The Delaware River Basin Commission (DRBC) held a public comment hearing Wednesday to listen to arguments from concerned citizens regarding permit applications submitted by the natural gas company, Stone Energy Corporation.


The Delaware River Basin Commission (DRBC) held a public comment hearing Wednesday to listen to arguments from concerned citizens regarding permit applications submitted by the natural gas company, Stone Energy Corporation. The company requests permission to drain 0.7 million gallons of water a day out of the West Branch of the Lackawaxen River in Mount Pleasant Township for hydraulic fracturing of Marcellus Shale natural gas deposits, and to operate a natural gas well in Clinton Township.
Both the pro-drilling and anti-drilling communities supplied arguments on behalf of their respective causes to the DRBC and a crowd of an estimated 150 with mixed views at the Best Western Inn, in Matamoras, Pa.  Deputy Director Robert Tudor represented the DRBC at the four hour hearing.
The testimony was at times highly emotional, and applause frequently followed, despite an effort to curtail it. About an hour into the meeting, Monica Hunken stood and sang to the tune of “I Will Survive,” lyrics about why drilling should not be allowed. This was met with considerable applause. There was no song prepared from the pro-drilling side.
Anti-drillers
Many of the anti-drilling speakers spoke about the dangers that the flow-back water can have on the drinking water.
“It would be an act of gross negligence to allow fracturing to occur,” said James Barth, a member of the Damascus Citizens for Sustainability, an anti-drilling group.  He compared gas companies and how they talk about gas drilling to the way tobacco companies said cigarettes were not harmful in the past.
Theresa Kehagias, who had no affiliation with any groups present, cited a statement by the National Council of Churches  that the decision not to drill is a moral imperative because of the present, inadequate technology. She also said that drilling could be a human rights violation if water was purposely being contaminated, but added that no one is trying to contaminate the water.
Josh Fox, whose film documentary film about natural gas drilling, called “Gasland,” has received awards at film festivals across the country.  He said he has seen what the process does and said the affects are “devastating.”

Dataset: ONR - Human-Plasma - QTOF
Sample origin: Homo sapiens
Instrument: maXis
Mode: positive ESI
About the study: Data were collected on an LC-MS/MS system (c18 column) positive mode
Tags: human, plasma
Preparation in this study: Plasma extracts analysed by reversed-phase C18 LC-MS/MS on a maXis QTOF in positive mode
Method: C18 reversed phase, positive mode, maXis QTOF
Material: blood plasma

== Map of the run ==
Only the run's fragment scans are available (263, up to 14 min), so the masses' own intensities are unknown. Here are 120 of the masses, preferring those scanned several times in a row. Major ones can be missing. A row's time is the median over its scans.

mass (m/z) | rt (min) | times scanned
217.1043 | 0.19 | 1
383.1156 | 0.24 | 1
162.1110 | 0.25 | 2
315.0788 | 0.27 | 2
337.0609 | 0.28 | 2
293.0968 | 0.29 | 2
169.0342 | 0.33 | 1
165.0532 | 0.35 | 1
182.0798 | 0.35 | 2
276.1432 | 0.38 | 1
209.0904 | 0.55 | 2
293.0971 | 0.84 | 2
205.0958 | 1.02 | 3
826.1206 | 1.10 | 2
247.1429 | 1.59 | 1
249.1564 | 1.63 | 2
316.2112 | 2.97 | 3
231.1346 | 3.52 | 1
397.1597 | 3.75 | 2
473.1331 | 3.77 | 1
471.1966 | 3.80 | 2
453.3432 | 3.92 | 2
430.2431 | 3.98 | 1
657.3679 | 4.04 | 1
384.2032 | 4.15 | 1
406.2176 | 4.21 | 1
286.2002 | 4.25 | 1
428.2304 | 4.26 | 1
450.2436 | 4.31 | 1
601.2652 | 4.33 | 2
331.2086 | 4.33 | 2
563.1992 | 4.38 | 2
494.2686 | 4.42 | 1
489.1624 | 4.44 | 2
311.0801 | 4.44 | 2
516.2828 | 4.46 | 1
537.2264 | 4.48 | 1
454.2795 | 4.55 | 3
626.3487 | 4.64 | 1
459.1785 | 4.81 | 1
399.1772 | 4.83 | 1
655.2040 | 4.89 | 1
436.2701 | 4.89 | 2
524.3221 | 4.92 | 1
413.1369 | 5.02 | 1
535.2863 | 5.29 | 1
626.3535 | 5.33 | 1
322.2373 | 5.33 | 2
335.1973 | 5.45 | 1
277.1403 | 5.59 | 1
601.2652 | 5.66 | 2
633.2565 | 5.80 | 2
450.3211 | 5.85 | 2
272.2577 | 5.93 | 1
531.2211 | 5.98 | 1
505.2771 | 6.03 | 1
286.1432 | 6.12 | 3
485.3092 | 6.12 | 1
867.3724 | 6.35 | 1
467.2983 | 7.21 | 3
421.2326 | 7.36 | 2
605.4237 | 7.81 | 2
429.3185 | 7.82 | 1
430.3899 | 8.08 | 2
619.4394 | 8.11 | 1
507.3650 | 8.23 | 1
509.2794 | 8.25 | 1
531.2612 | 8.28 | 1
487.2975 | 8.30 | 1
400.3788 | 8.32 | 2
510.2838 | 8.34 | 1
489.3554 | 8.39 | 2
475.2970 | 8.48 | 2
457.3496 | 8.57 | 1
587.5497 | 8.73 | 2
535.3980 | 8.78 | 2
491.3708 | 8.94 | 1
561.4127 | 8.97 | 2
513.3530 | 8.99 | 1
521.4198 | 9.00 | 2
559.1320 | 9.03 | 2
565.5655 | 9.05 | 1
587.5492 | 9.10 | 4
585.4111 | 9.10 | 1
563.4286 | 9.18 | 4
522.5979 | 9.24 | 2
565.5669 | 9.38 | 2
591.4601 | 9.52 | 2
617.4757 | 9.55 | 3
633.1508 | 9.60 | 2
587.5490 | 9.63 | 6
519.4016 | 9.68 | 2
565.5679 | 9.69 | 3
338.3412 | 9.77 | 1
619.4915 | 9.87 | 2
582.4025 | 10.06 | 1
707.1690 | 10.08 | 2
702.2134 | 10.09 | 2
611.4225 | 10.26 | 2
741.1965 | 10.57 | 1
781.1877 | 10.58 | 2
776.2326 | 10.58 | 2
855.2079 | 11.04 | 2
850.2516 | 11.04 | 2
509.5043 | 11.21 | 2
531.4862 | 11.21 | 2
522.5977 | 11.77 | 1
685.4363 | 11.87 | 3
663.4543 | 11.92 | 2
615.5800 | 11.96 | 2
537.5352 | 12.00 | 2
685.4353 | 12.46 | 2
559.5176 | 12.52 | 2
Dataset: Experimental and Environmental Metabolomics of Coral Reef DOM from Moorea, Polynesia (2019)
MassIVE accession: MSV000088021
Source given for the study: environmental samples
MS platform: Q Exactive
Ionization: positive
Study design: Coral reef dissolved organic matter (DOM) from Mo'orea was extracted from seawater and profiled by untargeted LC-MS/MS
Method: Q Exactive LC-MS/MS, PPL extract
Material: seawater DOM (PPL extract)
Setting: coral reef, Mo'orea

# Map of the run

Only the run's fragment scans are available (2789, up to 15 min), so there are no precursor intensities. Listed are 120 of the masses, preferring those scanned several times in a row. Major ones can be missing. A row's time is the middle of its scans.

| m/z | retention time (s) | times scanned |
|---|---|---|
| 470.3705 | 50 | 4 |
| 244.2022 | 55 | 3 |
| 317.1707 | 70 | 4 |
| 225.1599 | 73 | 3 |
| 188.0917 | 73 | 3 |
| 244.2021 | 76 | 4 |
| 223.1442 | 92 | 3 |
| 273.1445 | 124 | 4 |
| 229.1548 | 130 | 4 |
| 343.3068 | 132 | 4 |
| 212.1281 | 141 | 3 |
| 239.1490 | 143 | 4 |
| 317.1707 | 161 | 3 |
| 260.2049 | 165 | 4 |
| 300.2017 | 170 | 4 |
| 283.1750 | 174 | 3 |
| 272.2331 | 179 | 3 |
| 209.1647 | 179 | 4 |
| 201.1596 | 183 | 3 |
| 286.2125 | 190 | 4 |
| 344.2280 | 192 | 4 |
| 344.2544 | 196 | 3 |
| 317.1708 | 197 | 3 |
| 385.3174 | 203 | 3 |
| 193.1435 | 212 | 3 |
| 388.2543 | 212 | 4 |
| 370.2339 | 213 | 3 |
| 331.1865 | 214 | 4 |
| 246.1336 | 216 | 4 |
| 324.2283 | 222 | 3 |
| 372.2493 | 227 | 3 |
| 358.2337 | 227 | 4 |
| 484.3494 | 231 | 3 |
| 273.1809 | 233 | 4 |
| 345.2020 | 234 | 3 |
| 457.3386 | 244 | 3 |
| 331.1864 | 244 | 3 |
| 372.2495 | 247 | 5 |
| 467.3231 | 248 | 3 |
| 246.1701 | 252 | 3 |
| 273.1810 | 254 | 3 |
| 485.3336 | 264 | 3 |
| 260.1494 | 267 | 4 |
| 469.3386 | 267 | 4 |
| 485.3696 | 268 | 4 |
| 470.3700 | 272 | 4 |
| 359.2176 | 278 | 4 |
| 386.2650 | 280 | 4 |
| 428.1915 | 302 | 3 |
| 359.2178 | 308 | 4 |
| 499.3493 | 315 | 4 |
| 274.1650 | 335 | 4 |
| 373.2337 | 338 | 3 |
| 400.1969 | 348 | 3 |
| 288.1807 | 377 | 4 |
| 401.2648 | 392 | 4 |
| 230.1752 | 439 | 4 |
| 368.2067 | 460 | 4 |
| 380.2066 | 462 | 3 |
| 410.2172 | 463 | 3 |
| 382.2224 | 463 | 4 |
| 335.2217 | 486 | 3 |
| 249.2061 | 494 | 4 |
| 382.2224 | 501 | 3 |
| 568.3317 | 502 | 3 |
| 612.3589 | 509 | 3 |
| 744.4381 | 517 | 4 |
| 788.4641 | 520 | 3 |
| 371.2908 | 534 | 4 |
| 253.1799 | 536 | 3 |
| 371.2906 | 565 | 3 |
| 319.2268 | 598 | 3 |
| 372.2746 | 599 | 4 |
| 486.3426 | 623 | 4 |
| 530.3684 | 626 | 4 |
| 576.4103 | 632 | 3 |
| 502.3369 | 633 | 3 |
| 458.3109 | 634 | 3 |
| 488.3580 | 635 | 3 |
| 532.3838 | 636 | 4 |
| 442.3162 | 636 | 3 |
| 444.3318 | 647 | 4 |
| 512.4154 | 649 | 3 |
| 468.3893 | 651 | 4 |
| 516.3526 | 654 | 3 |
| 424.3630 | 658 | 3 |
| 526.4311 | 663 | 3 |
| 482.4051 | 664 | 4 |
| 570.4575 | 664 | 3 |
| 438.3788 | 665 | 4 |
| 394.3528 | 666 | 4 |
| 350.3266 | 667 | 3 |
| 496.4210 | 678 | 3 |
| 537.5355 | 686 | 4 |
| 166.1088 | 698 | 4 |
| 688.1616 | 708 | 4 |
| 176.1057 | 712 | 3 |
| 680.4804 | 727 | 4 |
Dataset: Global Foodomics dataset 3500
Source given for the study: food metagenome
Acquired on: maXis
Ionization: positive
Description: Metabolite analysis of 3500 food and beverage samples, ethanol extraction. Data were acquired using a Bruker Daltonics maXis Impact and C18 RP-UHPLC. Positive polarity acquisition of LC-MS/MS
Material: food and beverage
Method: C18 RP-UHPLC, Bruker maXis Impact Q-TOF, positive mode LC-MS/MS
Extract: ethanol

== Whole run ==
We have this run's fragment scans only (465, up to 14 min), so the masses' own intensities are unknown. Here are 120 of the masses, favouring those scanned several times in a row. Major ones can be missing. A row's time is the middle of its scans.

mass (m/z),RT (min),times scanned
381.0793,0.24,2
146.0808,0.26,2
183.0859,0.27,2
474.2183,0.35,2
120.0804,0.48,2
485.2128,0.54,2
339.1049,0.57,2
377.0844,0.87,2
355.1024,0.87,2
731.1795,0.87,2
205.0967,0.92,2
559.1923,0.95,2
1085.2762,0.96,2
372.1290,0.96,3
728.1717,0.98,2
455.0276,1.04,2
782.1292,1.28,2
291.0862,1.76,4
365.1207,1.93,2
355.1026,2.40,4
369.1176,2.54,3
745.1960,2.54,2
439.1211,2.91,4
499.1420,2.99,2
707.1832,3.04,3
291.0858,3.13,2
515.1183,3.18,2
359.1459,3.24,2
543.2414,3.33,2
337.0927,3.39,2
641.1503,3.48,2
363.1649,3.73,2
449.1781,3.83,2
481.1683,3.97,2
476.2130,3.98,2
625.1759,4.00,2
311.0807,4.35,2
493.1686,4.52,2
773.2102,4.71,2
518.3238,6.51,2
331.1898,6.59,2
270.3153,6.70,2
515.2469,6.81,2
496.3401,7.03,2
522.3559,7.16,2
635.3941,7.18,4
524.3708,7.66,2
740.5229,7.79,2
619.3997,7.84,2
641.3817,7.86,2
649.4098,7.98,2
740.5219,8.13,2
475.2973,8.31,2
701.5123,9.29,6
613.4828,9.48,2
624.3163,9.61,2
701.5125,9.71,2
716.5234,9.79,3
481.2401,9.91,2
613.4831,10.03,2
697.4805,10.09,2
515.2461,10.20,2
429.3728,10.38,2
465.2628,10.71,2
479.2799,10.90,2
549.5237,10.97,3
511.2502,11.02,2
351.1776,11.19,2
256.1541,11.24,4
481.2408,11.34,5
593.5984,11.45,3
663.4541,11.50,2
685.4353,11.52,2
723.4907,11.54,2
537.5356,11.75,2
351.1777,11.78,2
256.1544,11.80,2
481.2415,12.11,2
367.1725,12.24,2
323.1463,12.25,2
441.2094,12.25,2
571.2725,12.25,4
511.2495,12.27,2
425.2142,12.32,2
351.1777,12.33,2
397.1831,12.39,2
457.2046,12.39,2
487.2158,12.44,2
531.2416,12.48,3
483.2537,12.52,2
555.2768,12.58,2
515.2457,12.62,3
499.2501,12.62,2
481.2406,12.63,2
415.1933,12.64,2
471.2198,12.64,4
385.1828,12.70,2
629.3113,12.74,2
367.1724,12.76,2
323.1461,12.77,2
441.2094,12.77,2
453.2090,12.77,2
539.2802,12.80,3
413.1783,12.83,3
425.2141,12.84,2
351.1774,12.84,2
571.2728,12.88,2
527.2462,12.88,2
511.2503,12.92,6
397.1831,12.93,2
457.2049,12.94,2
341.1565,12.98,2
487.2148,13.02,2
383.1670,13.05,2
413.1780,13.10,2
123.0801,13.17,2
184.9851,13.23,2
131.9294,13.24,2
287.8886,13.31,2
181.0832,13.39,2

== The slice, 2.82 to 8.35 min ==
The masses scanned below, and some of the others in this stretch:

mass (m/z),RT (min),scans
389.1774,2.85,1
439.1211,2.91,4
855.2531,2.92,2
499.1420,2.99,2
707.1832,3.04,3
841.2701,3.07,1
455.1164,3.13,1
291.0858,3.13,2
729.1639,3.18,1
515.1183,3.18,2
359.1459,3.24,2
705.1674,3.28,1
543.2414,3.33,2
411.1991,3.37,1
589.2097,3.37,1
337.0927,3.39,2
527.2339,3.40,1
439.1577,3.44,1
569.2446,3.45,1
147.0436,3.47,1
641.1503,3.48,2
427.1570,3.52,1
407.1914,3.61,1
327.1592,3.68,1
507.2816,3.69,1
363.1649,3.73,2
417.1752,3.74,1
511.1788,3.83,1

“It absolutely devastates the region,” Fox said. It turns the drilling areas into “toxic industrial zones overnight.”
“This is not an economic solution for the region,” he said, “And the health consequences are extreme.”
Pro-drillers
Pro-drillers were also on hand to testify about the benefits of gas drilling, with one speaker saying the tax revenue generated by the industry will trickle down and spread throughout the economy in Pennsylvania.
Louis Matoushek, owner of land in Clinton Township where Stone Energy is seeking approval to operate the gas well, said the drilling is vital to his way of life. “It affects me by taking food off my table and the clothes off my back,” he said.
“Let’s not forget about private property rights,” said David Jones, a pro-drilling landowner from Wayne County. “It will help our area, and it’s our water,” he said. 
“He may own the property, but a person cannot infringe on the rights of his neighbor and call it property rights,” said Donald John, who has a “middle of the road” opinion on the issue.
Send written comments
The DRBC will be accepting written arguments, from those who could not attend the hearing, until 5 p.m. March 12th. They can be emailed to: Paula.schmit@drbc.net or mailed to P.O. Box 7360, West Trenton, NJ. 08628-0360.

[EdItor's Note: This is an updated version of the story that was previously published, but contained a statement by Theresa Kehagias that needed to be put back into context as it is presented above.]